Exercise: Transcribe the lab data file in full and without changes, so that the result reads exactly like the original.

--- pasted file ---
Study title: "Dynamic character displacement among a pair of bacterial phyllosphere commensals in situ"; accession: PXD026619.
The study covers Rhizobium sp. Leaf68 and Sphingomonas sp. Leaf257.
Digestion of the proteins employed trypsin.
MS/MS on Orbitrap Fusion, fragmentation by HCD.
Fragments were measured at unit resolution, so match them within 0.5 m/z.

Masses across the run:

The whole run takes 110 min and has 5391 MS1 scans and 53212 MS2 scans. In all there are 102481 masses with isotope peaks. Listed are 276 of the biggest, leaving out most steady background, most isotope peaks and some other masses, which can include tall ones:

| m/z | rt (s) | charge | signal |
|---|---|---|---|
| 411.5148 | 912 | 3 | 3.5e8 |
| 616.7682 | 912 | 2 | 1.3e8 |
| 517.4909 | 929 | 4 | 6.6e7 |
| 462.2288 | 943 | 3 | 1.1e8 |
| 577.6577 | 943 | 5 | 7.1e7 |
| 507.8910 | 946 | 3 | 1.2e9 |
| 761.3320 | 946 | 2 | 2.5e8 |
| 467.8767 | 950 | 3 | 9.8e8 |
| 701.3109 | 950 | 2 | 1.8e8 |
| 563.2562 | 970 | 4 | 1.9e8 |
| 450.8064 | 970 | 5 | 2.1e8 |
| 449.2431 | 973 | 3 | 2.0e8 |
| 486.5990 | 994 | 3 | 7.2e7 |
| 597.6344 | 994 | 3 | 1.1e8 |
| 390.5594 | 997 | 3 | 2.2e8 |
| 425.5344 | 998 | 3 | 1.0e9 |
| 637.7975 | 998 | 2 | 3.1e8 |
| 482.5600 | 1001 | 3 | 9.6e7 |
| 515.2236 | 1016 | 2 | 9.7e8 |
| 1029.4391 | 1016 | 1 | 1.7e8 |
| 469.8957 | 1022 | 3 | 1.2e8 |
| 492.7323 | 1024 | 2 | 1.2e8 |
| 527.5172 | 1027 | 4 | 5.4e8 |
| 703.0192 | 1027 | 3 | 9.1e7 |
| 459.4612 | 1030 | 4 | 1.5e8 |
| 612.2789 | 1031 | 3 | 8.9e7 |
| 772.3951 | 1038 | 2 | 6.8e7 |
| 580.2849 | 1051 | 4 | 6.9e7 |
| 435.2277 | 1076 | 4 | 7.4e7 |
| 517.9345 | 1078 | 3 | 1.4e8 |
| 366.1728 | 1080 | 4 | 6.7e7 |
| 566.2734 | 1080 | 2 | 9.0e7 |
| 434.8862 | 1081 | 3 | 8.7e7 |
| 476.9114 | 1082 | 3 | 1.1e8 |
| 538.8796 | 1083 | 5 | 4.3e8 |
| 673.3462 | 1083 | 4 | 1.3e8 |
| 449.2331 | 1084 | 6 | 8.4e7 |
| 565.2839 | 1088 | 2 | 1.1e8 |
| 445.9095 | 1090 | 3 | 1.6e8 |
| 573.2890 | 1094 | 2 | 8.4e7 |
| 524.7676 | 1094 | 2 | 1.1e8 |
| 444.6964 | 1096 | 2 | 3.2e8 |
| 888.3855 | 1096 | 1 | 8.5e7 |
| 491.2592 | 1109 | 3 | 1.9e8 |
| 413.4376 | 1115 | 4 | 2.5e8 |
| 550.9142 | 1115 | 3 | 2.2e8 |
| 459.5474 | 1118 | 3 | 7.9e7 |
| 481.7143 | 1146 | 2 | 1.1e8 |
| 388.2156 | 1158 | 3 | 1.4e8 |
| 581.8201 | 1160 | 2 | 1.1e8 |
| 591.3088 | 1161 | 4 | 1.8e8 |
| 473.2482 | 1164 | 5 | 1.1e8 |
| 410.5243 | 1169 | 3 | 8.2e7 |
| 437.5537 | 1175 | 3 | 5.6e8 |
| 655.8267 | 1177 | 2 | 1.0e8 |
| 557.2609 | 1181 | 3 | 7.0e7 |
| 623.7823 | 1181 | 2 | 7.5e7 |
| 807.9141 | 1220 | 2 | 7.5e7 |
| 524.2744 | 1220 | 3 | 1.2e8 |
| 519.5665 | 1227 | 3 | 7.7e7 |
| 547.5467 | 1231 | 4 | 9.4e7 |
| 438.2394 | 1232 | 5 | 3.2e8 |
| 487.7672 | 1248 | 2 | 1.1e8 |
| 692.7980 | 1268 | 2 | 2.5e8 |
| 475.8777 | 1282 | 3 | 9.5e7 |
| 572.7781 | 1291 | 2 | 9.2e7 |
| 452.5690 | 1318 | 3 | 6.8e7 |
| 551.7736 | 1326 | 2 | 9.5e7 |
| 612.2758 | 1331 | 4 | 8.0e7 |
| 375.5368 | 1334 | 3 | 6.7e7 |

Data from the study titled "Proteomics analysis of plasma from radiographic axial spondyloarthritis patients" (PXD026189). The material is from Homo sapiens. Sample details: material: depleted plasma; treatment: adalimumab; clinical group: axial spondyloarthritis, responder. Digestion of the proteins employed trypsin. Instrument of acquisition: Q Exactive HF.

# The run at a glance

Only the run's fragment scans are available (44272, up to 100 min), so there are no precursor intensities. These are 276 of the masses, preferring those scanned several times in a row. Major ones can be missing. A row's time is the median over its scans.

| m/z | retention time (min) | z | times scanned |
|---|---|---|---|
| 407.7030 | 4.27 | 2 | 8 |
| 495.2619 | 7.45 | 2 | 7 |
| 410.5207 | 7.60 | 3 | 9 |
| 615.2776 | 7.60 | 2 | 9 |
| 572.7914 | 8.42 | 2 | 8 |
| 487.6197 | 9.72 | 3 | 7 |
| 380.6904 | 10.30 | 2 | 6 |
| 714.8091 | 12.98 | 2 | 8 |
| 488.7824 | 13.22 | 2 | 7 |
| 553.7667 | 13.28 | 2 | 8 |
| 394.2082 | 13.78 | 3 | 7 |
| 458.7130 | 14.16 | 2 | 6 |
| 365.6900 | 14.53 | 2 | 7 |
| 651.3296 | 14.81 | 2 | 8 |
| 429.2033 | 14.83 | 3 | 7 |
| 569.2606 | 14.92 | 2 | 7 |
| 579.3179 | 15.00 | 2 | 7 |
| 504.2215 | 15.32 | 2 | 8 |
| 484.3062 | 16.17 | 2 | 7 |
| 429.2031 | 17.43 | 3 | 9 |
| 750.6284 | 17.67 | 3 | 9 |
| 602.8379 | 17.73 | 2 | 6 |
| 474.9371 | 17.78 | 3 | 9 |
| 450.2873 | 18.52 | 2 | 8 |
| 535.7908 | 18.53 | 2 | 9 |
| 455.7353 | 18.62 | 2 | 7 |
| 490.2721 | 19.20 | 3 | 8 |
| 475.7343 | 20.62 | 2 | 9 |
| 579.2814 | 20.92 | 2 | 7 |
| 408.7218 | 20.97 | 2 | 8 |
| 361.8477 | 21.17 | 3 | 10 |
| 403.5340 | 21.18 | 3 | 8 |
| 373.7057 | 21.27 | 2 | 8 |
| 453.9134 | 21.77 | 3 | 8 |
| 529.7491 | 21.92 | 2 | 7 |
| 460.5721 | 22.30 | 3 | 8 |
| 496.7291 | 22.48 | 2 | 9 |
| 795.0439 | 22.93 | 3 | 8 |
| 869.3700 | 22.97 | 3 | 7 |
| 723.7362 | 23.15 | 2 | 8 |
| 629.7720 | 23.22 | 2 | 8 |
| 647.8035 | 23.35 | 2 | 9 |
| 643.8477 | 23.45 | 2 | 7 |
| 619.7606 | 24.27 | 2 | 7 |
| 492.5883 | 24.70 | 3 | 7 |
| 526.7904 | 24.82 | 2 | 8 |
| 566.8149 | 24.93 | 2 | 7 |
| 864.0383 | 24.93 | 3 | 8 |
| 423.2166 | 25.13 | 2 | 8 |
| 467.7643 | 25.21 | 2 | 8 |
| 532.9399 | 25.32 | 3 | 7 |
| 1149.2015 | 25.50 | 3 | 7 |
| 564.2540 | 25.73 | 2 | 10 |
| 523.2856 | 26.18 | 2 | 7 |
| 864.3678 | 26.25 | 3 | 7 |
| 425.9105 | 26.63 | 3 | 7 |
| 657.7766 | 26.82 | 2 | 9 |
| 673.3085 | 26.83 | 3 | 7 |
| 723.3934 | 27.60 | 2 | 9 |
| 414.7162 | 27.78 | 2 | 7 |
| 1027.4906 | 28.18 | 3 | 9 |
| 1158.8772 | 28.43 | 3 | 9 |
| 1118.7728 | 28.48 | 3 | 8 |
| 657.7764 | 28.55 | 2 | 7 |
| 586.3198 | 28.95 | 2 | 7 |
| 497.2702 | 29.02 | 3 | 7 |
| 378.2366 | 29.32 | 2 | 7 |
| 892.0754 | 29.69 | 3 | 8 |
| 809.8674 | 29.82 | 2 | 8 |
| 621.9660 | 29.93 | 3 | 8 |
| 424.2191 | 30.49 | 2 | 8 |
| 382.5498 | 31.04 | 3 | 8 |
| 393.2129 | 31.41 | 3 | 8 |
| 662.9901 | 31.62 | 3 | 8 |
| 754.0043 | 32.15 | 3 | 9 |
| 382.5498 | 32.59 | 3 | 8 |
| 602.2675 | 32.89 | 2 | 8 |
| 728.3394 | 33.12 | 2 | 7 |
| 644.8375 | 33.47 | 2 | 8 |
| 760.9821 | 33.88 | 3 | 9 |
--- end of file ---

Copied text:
Study title: "Dynamic character displacement among a pair of bacterial phyllosphere commensals in situ"; accession: PXD026619.
The study covers Rhizobium sp. Leaf68 and Sphingomonas sp. Leaf257.
Digestion of the proteins employed trypsin.
MS/MS on Orbitrap Fusion, fragmentation by HCD.
Fragments were measured at unit resolution, so match them within 0.5 m/z.

Masses across the run:

The whole run takes 110 min and has 5391 MS1 scans and 53212 MS2 scans. In all there are 102481 masses with isotope peaks. Listed are 276 of the biggest, leaving out most steady background, most isotope peaks and some other masses, which can include tall ones:

| m/z | rt (s) | charge | signal |
|---|---|---|---|
| 411.5148 | 912 | 3 | 3.5e8 |
| 616.7682 | 912 | 2 | 1.3e8 |
| 517.4909 | 929 | 4 | 6.6e7 |
| 462.2288 | 943 | 3 | 1.1e8 |
| 577.6577 | 943 | 5 | 7.1e7 |
| 507.8910 | 946 | 3 | 1.2e9 |
| 761.3320 | 946 | 2 | 2.5e8 |
| 467.8767 | 950 | 3 | 9.8e8 |
| 701.3109 | 950 | 2 | 1.8e8 |
| 563.2562 | 970 | 4 | 1.9e8 |
| 450.8064 | 970 | 5 | 2.1e8 |
| 449.2431 | 973 | 3 | 2.0e8 |
| 486.5990 | 994 | 3 | 7.2e7 |
| 597.6344 | 994 | 3 | 1.1e8 |
| 390.5594 | 997 | 3 | 2.2e8 |
| 425.5344 | 998 | 3 | 1.0e9 |
| 637.7975 | 998 | 2 | 3.1e8 |
| 482.5600 | 1001 | 3 | 9.6e7 |
| 515.2236 | 1016 | 2 | 9.7e8 |
| 1029.4391 | 1016 | 1 | 1.7e8 |
| 469.8957 | 1022 | 3 | 1.2e8 |
| 492.7323 | 1024 | 2 | 1.2e8 |
| 527.5172 | 1027 | 4 | 5.4e8 |
| 703.0192 | 1027 | 3 | 9.1e7 |
| 459.4612 | 1030 | 4 | 1.5e8 |
| 612.2789 | 1031 | 3 | 8.9e7 |
| 772.3951 | 1038 | 2 | 6.8e7 |
| 580.2849 | 1051 | 4 | 6.9e7 |
| 435.2277 | 1076 | 4 | 7.4e7 |
| 517.9345 | 1078 | 3 | 1.4e8 |
| 366.1728 | 1080 | 4 | 6.7e7 |
| 566.2734 | 1080 | 2 | 9.0e7 |
| 434.8862 | 1081 | 3 | 8.7e7 |
| 476.9114 | 1082 | 3 | 1.1e8 |
| 538.8796 | 1083 | 5 | 4.3e8 |
| 673.3462 | 1083 | 4 | 1.3e8 |
| 449.2331 | 1084 | 6 | 8.4e7 |
| 565.2839 | 1088 | 2 | 1.1e8 |
| 445.9095 | 1090 | 3 | 1.6e8 |
| 573.2890 | 1094 | 2 | 8.4e7 |
| 524.7676 | 1094 | 2 | 1.1e8 |
| 444.6964 | 1096 | 2 | 3.2e8 |
| 888.3855 | 1096 | 1 | 8.5e7 |
| 491.2592 | 1109 | 3 | 1.9e8 |
| 413.4376 | 1115 | 4 | 2.5e8 |
| 550.9142 | 1115 | 3 | 2.2e8 |
| 459.5474 | 1118 | 3 | 7.9e7 |
| 481.7143 | 1146 | 2 | 1.1e8 |
| 388.2156 | 1158 | 3 | 1.4e8 |
| 581.8201 | 1160 | 2 | 1.1e8 |
| 591.3088 | 1161 | 4 | 1.8e8 |
| 473.2482 | 1164 | 5 | 1.1e8 |
| 410.5243 | 1169 | 3 | 8.2e7 |
| 437.5537 | 1175 | 3 | 5.6e8 |
| 655.8267 | 1177 | 2 | 1.0e8 |
| 557.2609 | 1181 | 3 | 7.0e7 |
| 623.7823 | 1181 | 2 | 7.5e7 |
| 807.9141 | 1220 | 2 | 7.5e7 |
| 524.2744 | 1220 | 3 | 1.2e8 |
| 519.5665 | 1227 | 3 | 7.7e7 |
| 547.5467 | 1231 | 4 | 9.4e7 |
| 438.2394 | 1232 | 5 | 3.2e8 |
| 487.7672 | 1248 | 2 | 1.1e8 |
| 692.7980 | 1268 | 2 | 2.5e8 |
| 475.8777 | 1282 | 3 | 9.5e7 |
| 572.7781 | 1291 | 2 | 9.2e7 |
| 452.5690 | 1318 | 3 | 6.8e7 |
| 551.7736 | 1326 | 2 | 9.5e7 |
| 612.2758 | 1331 | 4 | 8.0e7 |
| 375.5368 | 1334 | 3 | 6.7e7 |

Data from the study titled "Proteomics analysis of plasma from radiographic axial spondyloarthritis patients" (PXD026189). The material is from Homo sapiens. Sample details: material: depleted plasma; treatment: adalimumab; clinical group: axial spondyloarthritis, responder. Digestion of the proteins employed trypsin. Instrument of acquisition: Q Exactive HF.

# The run at a glance

Only the run's fragment scans are available (44272, up to 100 min), so there are no precursor intensities. These are 276 of the masses, preferring those scanned several times in a row. Major ones can be missing. A row's time is the median over its scans.

| m/z | retention time (min) | z | times scanned |
|---|---|---|---|
| 407.7030 | 4.27 | 2 | 8 |
| 495.2619 | 7.45 | 2 | 7 |
| 410.5207 | 7.60 | 3 | 9 |
| 615.2776 | 7.60 | 2 | 9 |
| 572.7914 | 8.42 | 2 | 8 |
| 487.6197 | 9.72 | 3 | 7 |
| 380.6904 | 10.30 | 2 | 6 |
| 714.8091 | 12.98 | 2 | 8 |
| 488.7824 | 13.22 | 2 | 7 |
| 553.7667 | 13.28 | 2 | 8 |
| 394.2082 | 13.78 | 3 | 7 |
| 458.7130 | 14.16 | 2 | 6 |
| 365.6900 | 14.53 | 2 | 7 |
| 651.3296 | 14.81 | 2 | 8 |
| 429.2033 | 14.83 | 3 | 7 |
| 569.2606 | 14.92 | 2 | 7 |
| 579.3179 | 15.00 | 2 | 7 |
| 504.2215 | 15.32 | 2 | 8 |
| 484.3062 | 16.17 | 2 | 7 |
| 429.2031 | 17.43 | 3 | 9 |
| 750.6284 | 17.67 | 3 | 9 |
| 602.8379 | 17.73 | 2 | 6 |
| 474.9371 | 17.78 | 3 | 9 |
| 450.2873 | 18.52 | 2 | 8 |
| 535.7908 | 18.53 | 2 | 9 |
| 455.7353 | 18.62 | 2 | 7 |
| 490.2721 | 19.20 | 3 | 8 |
| 475.7343 | 20.62 | 2 | 9 |
| 579.2814 | 20.92 | 2 | 7 |
| 408.7218 | 20.97 | 2 | 8 |
| 361.8477 | 21.17 | 3 | 10 |
| 403.5340 | 21.18 | 3 | 8 |
| 373.7057 | 21.27 | 2 | 8 |
| 453.9134 | 21.77 | 3 | 8 |
| 529.7491 | 21.92 | 2 | 7 |
| 460.5721 | 22.30 | 3 | 8 |
| 496.7291 | 22.48 | 2 | 9 |
| 795.0439 | 22.93 | 3 | 8 |
| 869.3700 | 22.97 | 3 | 7 |
| 723.7362 | 23.15 | 2 | 8 |
| 629.7720 | 23.22 | 2 | 8 |
| 647.8035 | 23.35 | 2 | 9 |
| 643.8477 | 23.45 | 2 | 7 |
| 619.7606 | 24.27 | 2 | 7 |
| 492.5883 | 24.70 | 3 | 7 |
| 526.7904 | 24.82 | 2 | 8 |
| 566.8149 | 24.93 | 2 | 7 |
| 864.0383 | 24.93 | 3 | 8 |
| 423.2166 | 25.13 | 2 | 8 |
| 467.7643 | 25.21 | 2 | 8 |
| 532.9399 | 25.32 | 3 | 7 |
| 1149.2015 | 25.50 | 3 | 7 |
| 564.2540 | 25.73 | 2 | 10 |
| 523.2856 | 26.18 | 2 | 7 |
| 864.3678 | 26.25 | 3 | 7 |
| 425.9105 | 26.63 | 3 | 7 |
| 657.7766 | 26.82 | 2 | 9 |
| 673.3085 | 26.83 | 3 | 7 |
| 723.3934 | 27.60 | 2 | 9 |
| 414.7162 | 27.78 | 2 | 7 |
| 1027.4906 | 28.18 | 3 | 9 |
| 1158.8772 | 28.43 | 3 | 9 |
| 1118.7728 | 28.48 | 3 | 8 |
| 657.7764 | 28.55 | 2 | 7 |
| 586.3198 | 28.95 | 2 | 7 |
| 497.2702 | 29.02 | 3 | 7 |
| 378.2366 | 29.32 | 2 | 7 |
| 892.0754 | 29.69 | 3 | 8 |
| 809.8674 | 29.82 | 2 | 8 |
| 621.9660 | 29.93 | 3 | 8 |
| 424.2191 | 30.49 | 2 | 8 |
| 382.5498 | 31.04 | 3 | 8 |
| 393.2129 | 31.41 | 3 | 8 |
| 662.9901 | 31.62 | 3 | 8 |
| 754.0043 | 32.15 | 3 | 9 |
| 382.5498 | 32.59 | 3 | 8 |
| 602.2675 | 32.89 | 2 | 8 |
| 728.3394 | 33.12 | 2 | 7 |
| 644.8375 | 33.47 | 2 | 8 |
| 760.9821 | 33.88 | 3 | 9 |